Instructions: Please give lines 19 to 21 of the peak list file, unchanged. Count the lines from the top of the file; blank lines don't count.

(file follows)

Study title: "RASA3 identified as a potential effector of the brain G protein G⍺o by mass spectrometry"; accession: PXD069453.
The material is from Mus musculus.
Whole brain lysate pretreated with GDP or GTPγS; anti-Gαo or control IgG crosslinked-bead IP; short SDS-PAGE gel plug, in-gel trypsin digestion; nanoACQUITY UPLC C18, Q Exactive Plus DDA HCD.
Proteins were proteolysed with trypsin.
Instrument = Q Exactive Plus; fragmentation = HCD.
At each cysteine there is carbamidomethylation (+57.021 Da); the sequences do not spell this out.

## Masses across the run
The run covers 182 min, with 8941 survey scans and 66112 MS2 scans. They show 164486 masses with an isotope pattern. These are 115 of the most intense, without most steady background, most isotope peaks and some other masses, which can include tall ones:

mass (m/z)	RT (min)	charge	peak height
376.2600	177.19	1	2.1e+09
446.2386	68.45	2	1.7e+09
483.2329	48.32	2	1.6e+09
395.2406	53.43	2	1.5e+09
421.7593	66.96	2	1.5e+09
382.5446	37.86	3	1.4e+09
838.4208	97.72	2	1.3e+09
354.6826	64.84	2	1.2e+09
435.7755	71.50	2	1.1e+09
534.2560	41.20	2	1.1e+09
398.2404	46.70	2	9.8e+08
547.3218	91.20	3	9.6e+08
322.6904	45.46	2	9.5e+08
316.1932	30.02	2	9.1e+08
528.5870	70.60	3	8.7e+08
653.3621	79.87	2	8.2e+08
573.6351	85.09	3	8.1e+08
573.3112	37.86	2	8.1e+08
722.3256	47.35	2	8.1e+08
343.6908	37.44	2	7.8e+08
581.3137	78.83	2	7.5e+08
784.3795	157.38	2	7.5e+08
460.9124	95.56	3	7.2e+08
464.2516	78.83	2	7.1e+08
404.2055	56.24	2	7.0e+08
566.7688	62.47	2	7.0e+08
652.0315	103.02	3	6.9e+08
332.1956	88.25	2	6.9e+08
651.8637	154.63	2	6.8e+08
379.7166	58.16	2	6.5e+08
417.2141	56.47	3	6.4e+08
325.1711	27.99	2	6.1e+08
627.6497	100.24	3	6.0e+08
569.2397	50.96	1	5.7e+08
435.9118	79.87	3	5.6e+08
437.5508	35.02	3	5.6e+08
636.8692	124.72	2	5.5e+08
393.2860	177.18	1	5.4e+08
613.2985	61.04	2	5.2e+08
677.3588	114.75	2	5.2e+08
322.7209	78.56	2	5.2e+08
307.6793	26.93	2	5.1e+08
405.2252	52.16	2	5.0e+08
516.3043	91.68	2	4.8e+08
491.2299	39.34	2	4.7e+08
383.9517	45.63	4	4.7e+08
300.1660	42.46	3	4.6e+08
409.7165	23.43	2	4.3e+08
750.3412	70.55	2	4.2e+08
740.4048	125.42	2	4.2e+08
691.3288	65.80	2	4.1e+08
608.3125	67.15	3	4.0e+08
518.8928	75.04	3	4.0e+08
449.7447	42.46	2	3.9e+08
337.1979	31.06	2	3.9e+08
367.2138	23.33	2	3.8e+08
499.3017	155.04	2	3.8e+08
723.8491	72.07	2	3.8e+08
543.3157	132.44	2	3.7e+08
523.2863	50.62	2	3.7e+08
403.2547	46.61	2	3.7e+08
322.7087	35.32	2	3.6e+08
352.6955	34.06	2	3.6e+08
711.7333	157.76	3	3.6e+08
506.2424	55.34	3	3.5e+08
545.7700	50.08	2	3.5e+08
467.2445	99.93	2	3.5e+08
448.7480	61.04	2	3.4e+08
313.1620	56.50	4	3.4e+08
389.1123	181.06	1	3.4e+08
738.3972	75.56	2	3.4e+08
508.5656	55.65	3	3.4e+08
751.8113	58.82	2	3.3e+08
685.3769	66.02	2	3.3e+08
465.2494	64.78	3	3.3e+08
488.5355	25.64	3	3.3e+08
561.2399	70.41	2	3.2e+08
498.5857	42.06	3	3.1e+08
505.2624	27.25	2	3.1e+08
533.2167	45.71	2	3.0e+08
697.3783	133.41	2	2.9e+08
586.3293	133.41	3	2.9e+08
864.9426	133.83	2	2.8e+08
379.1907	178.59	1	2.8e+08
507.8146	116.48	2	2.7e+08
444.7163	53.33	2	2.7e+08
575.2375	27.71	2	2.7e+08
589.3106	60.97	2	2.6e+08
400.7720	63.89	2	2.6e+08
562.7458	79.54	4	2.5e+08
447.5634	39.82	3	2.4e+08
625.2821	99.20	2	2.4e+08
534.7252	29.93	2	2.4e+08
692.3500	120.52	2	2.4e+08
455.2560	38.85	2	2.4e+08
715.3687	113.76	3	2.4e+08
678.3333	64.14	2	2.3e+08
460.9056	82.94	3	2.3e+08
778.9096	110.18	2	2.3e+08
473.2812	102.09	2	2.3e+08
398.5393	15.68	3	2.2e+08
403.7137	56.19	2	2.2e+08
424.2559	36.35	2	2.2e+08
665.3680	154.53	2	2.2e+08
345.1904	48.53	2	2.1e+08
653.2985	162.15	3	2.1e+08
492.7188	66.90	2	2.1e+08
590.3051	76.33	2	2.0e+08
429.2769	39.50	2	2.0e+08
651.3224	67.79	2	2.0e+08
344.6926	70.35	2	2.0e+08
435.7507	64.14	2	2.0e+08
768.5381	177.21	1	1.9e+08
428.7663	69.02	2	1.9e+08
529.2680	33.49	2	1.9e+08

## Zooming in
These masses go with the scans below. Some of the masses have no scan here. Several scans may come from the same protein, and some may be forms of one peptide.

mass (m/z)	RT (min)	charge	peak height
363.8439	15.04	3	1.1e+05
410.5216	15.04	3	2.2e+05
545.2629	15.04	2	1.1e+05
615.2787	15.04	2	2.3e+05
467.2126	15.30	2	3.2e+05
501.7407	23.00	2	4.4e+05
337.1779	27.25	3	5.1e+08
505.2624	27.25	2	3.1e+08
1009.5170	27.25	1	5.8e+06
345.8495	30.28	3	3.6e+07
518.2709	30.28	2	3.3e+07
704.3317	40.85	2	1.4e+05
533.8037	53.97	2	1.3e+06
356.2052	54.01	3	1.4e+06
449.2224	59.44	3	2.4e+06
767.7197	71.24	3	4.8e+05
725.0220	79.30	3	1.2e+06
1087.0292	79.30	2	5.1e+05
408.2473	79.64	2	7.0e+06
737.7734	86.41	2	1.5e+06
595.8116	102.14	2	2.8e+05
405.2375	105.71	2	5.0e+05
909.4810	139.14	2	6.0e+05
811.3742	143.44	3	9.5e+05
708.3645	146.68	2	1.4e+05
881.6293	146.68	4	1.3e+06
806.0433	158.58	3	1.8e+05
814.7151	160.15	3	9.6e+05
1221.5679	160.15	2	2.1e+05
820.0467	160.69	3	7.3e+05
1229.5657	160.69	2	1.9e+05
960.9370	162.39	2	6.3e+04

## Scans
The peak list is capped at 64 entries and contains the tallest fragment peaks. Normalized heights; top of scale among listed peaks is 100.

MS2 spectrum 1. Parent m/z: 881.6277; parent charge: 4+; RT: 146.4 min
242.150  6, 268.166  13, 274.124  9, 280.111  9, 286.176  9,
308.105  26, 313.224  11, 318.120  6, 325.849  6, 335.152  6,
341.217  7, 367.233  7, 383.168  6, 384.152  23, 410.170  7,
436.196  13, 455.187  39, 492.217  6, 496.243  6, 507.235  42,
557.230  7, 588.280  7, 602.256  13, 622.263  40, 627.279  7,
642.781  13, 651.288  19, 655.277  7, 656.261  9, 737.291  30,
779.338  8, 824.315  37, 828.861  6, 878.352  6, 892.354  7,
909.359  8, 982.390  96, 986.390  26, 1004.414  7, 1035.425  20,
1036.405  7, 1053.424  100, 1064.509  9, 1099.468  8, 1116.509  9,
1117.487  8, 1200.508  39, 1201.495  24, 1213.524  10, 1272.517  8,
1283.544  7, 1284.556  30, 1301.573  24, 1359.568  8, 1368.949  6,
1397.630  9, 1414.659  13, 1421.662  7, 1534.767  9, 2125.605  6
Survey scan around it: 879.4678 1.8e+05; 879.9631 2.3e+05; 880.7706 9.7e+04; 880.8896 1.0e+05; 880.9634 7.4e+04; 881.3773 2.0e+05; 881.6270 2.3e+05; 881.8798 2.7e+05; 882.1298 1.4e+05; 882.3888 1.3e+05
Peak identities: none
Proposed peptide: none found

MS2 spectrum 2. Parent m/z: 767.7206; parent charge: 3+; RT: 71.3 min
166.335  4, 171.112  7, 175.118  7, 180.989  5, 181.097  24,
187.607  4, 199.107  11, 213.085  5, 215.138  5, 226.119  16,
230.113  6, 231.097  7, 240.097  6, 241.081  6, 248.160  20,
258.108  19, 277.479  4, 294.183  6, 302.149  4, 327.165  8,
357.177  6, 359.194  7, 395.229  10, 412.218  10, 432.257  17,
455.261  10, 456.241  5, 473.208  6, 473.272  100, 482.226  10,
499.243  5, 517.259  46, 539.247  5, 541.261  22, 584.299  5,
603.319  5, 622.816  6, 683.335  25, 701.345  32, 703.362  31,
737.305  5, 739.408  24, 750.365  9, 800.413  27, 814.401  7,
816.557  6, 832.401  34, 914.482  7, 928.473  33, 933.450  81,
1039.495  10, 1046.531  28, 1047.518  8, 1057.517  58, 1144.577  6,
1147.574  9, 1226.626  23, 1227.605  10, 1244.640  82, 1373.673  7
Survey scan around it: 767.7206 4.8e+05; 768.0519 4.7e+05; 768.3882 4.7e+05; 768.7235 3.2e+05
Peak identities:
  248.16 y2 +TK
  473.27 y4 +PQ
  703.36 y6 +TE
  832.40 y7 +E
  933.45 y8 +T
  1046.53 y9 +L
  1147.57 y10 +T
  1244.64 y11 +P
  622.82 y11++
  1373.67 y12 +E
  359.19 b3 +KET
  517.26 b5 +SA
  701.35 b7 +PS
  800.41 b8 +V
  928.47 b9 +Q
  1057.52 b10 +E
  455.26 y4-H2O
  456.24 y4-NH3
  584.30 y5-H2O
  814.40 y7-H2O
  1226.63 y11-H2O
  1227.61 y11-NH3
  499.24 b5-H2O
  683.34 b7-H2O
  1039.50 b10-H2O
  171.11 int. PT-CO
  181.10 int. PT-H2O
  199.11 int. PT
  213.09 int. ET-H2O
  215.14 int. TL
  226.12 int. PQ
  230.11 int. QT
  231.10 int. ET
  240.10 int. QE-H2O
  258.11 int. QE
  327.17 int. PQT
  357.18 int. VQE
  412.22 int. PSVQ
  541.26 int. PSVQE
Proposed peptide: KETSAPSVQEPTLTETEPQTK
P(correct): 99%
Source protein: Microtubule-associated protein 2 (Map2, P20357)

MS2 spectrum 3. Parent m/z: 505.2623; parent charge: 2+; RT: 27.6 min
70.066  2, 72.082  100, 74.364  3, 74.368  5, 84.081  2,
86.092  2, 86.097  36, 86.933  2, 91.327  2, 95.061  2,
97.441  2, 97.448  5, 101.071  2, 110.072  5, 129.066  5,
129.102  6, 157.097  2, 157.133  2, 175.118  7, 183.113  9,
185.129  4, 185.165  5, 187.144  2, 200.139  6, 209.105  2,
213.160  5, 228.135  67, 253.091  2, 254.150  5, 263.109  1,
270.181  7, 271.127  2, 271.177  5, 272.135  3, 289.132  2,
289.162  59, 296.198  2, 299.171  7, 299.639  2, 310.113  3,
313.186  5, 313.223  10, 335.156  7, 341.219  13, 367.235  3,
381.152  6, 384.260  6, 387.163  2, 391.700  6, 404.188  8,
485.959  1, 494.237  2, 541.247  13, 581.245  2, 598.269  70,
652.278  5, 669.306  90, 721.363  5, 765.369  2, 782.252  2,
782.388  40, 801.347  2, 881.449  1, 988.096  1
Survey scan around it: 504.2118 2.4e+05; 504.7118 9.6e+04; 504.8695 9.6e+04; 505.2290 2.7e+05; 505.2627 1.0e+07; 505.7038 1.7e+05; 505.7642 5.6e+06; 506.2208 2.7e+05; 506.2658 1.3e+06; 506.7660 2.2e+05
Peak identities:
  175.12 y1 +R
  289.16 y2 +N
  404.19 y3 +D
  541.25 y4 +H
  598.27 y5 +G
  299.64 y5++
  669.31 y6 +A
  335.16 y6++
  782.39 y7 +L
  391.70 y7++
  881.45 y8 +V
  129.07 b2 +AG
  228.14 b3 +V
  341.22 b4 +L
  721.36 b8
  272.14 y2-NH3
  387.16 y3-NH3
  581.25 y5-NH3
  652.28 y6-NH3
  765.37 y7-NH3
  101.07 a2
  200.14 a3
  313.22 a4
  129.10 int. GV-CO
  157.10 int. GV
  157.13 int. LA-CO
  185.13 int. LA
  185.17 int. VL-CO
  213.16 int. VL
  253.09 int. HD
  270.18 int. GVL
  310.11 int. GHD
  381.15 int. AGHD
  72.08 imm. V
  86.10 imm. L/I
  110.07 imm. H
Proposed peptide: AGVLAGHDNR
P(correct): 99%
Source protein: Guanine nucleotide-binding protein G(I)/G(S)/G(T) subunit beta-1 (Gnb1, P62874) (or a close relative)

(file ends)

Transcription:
534.2560	41.20	2	1.1e+09
398.2404	46.70	2	9.8e+08
547.3218	91.20	3	9.6e+08